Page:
Agriculture News

November 18, 2020

The cost of Thanksgiving staples see price hike amid pandemic

WEST LAFAYETTE, Ind. — Thanksgiving, like most of 2020, is going to be different for families this year. Food prices mirror the uncertainty and volatility that the global pandemic introduced to general life.

“While many of the food prices have come back down off the spikes in late spring and early summer, retail food prices remain significantly higher now than at the same time last year. In October (the last data available), prices of food at grocery stores were 4% higher than the same time last year,” said Jayson Lusk, agricultural economics department head and professor. “It’s been almost a decade, since 2011, that we observed this rate of annual food price inflation.”

Referencing data collected by the Bureau of Labor Statistics and U.S. Department of Agriculture, Lusk said that wholesale turkey prices are about 15% higher than they were November of last year and 30% higher than Thanksgiving of 2018. Currently, wholesale turkey prices are hovering around $1.25 per pound compared with roughly 95 cents per pound two years ago. At retail locations, meat, dairy and egg prices are running 6.1% higher than this time last year, baking products experienced a 3% hike and produce prices are 2.6% higher than 2019. Given the spike in food prices early in the COVID-19 pandemic, this trend is not surprising, Lusk said, and prices have actually dropped since the spring.

“This year-over-year change is higher than has been observed in the last decade,” Lusk said. “From 2000 to 2019, the average annual change in retail grocery prices was about 1.95%.  Throughout much of 2015 and 2016, retail grocery prices actually fell relative to the year prior.”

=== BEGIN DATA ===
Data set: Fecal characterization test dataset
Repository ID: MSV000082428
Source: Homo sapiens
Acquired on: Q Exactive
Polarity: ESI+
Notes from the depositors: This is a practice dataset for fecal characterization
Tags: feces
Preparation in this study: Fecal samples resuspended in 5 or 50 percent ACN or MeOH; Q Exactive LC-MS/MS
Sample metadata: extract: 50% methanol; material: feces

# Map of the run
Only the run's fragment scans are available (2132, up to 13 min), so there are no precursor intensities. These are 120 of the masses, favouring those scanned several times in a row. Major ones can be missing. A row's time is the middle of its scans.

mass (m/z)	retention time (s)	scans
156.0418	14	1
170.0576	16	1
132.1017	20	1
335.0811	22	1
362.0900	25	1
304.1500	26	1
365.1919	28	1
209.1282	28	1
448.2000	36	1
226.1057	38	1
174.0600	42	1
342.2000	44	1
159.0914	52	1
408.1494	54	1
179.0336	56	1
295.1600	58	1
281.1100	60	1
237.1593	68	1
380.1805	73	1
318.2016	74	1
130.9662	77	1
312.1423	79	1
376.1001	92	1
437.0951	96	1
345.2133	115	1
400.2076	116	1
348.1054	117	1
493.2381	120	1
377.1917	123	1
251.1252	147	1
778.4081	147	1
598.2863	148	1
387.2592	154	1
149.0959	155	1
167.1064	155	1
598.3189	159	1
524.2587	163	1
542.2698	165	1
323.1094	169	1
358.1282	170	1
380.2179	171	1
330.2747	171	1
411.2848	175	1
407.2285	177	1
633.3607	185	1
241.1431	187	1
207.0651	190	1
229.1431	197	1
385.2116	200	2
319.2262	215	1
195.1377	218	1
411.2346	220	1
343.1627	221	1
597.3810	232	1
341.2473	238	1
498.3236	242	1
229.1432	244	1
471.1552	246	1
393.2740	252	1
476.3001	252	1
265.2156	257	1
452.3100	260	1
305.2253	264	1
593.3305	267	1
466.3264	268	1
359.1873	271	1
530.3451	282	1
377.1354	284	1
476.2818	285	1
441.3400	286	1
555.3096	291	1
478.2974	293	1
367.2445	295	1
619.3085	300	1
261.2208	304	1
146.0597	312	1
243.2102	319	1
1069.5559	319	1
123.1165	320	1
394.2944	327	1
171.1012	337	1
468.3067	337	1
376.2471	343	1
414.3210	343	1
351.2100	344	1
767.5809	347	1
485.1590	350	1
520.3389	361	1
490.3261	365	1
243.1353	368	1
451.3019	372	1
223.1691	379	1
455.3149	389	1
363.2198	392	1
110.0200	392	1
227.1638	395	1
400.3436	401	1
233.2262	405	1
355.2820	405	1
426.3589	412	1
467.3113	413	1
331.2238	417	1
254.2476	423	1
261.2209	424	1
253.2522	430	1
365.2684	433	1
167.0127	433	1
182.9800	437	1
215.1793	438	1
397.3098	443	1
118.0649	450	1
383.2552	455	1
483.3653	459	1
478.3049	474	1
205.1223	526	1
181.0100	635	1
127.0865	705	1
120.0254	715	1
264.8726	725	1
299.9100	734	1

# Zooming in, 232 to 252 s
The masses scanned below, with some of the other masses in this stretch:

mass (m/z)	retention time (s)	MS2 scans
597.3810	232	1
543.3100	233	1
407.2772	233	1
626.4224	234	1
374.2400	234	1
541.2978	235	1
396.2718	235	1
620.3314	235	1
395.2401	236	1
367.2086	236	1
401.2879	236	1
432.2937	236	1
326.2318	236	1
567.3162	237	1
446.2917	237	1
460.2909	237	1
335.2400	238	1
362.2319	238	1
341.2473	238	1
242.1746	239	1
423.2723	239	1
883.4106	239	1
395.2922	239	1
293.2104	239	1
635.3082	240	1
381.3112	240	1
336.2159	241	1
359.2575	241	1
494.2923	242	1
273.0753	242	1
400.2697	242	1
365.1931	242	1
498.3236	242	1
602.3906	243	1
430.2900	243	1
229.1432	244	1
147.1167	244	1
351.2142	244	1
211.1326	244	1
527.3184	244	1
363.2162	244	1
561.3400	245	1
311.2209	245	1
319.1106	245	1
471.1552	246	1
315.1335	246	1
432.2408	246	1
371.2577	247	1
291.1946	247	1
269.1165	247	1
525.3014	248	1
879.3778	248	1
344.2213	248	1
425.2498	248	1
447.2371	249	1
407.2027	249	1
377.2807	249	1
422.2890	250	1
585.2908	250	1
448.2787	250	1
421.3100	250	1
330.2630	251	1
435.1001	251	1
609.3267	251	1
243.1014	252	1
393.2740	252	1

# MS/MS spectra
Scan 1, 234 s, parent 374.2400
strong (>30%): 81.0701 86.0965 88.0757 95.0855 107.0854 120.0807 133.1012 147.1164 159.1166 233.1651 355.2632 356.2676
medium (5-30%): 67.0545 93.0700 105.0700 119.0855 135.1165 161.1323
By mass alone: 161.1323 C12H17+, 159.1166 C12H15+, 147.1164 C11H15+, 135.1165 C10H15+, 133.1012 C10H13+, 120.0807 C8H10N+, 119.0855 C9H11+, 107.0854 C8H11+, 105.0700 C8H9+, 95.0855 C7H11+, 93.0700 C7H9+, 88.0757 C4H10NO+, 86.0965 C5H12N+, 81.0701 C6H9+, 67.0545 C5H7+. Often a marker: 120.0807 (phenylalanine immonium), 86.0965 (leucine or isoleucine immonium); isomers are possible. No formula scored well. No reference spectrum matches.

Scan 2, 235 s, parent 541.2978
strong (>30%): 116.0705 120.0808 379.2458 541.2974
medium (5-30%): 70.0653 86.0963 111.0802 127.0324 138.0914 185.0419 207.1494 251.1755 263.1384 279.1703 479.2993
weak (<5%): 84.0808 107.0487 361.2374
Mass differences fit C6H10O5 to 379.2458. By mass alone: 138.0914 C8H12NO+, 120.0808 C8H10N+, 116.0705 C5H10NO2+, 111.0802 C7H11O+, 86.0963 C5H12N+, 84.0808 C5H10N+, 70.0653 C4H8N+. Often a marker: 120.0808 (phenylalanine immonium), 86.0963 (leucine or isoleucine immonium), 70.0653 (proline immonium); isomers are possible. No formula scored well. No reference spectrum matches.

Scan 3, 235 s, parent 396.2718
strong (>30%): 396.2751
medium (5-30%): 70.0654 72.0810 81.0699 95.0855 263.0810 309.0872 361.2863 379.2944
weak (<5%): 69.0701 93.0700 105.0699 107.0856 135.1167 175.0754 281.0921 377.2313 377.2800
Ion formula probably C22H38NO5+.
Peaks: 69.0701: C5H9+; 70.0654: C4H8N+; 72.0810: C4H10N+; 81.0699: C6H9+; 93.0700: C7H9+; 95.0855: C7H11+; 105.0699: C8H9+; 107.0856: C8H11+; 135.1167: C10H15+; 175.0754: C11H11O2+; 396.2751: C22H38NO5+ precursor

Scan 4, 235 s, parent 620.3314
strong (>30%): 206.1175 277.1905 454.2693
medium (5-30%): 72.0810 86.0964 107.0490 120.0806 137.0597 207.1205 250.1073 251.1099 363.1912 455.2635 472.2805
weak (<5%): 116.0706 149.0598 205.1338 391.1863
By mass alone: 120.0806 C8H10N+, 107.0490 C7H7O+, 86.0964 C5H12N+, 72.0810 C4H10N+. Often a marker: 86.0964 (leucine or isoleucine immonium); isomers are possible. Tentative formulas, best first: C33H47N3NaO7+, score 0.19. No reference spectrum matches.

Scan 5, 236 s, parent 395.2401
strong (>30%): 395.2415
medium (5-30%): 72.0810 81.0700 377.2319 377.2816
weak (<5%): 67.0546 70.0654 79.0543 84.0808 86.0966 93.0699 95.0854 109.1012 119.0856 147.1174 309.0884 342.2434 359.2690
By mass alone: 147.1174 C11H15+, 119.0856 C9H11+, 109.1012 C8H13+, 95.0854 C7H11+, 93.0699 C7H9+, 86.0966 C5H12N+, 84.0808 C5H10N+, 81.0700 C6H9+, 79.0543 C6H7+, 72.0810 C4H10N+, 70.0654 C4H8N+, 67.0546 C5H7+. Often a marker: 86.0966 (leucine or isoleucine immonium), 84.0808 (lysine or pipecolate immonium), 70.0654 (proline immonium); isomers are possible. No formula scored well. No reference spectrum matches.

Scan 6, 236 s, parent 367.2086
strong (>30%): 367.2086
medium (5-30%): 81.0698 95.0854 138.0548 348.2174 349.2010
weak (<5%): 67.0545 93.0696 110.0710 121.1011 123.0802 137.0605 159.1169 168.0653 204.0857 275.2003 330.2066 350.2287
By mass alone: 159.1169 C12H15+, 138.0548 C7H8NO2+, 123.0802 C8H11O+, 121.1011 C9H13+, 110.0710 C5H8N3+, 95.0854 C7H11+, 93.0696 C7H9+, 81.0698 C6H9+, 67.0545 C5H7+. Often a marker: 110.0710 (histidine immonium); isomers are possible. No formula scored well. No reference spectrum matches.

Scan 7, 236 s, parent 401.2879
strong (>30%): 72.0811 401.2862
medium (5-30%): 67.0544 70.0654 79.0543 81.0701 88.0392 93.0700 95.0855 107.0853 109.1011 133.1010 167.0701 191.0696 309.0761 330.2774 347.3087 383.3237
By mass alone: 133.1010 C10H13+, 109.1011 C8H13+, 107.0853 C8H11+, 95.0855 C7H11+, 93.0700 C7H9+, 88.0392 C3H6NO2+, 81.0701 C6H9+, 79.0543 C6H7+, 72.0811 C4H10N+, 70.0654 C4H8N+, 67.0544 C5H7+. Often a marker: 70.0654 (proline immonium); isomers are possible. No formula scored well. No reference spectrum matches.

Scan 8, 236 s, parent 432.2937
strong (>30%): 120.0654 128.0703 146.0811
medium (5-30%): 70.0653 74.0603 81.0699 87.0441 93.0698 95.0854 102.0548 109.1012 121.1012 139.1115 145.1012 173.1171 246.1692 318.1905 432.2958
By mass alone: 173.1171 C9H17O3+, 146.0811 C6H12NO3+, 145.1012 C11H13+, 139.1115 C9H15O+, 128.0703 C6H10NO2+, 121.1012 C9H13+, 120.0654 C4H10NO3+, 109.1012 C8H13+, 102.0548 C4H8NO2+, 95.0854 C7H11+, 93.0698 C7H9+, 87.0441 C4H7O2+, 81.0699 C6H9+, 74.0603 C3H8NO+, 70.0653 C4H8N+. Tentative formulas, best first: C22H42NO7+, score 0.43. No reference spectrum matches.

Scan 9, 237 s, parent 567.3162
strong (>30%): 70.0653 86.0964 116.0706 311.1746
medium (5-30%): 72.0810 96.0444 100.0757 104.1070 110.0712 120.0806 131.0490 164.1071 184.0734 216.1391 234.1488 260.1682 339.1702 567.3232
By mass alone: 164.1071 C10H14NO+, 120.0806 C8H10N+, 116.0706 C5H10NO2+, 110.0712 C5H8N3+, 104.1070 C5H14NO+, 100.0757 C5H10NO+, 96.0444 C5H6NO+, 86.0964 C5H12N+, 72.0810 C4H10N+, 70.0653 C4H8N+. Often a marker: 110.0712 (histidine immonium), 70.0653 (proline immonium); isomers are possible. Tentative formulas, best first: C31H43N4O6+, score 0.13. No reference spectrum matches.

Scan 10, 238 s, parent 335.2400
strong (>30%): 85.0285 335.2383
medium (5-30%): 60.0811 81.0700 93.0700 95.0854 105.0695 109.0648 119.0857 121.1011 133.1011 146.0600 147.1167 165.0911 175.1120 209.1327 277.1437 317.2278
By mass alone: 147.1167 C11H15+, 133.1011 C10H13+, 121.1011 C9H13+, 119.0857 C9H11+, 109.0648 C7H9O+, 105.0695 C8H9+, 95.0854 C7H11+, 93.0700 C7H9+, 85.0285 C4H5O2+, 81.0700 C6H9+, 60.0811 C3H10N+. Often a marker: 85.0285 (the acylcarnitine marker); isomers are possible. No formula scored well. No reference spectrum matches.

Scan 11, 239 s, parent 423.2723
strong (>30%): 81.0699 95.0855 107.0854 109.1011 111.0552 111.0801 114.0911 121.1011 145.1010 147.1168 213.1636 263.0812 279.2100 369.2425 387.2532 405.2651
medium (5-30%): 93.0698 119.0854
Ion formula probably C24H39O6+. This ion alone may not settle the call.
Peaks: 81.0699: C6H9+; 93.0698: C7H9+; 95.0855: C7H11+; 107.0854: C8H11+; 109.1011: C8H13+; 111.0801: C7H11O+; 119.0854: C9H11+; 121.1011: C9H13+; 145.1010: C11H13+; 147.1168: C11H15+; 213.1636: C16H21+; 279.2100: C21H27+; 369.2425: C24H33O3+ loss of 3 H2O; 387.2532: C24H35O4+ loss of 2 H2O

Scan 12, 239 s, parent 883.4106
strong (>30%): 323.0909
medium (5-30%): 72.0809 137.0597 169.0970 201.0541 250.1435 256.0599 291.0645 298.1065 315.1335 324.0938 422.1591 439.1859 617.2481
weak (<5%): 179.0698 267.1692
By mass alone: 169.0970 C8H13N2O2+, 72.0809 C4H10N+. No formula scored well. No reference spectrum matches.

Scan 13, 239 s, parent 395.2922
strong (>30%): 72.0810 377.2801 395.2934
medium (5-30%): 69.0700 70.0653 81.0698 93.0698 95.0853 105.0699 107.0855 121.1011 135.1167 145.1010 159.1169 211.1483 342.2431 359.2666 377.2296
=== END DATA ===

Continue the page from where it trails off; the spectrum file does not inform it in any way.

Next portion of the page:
As COVID-19 cases climb throughout the country, particularly in the Midwest, Lusk predicts people might see a run on certain goods around the holidays, although nothing compared with the empty shelves seen in March. Many stores experienced shortages in the spring as demand shifted away from restaurants and fast-food restaurants to grocery store goods, and the nationwide food system had a scramble to adjust and meet those demands. Now, grocers are more prepared, and there are no anticipated shortages.

Smaller gatherings and less travel are anticipated this year holiday season, Lusk said, which means people will buy smaller turkeys, less food or, potentially, opt for more nontraditional Thanksgiving meals.

“Do you really need a 20-pound turkey if the entire family isn’t coming to visit?” he said.

Writer: Emma Ea Ambrose, 765-494-2406,

Source: Jayson Lusk, 765-494-4191,

Agricultural Communications: 765-494-8415;

Maureen Manier, Department Head,  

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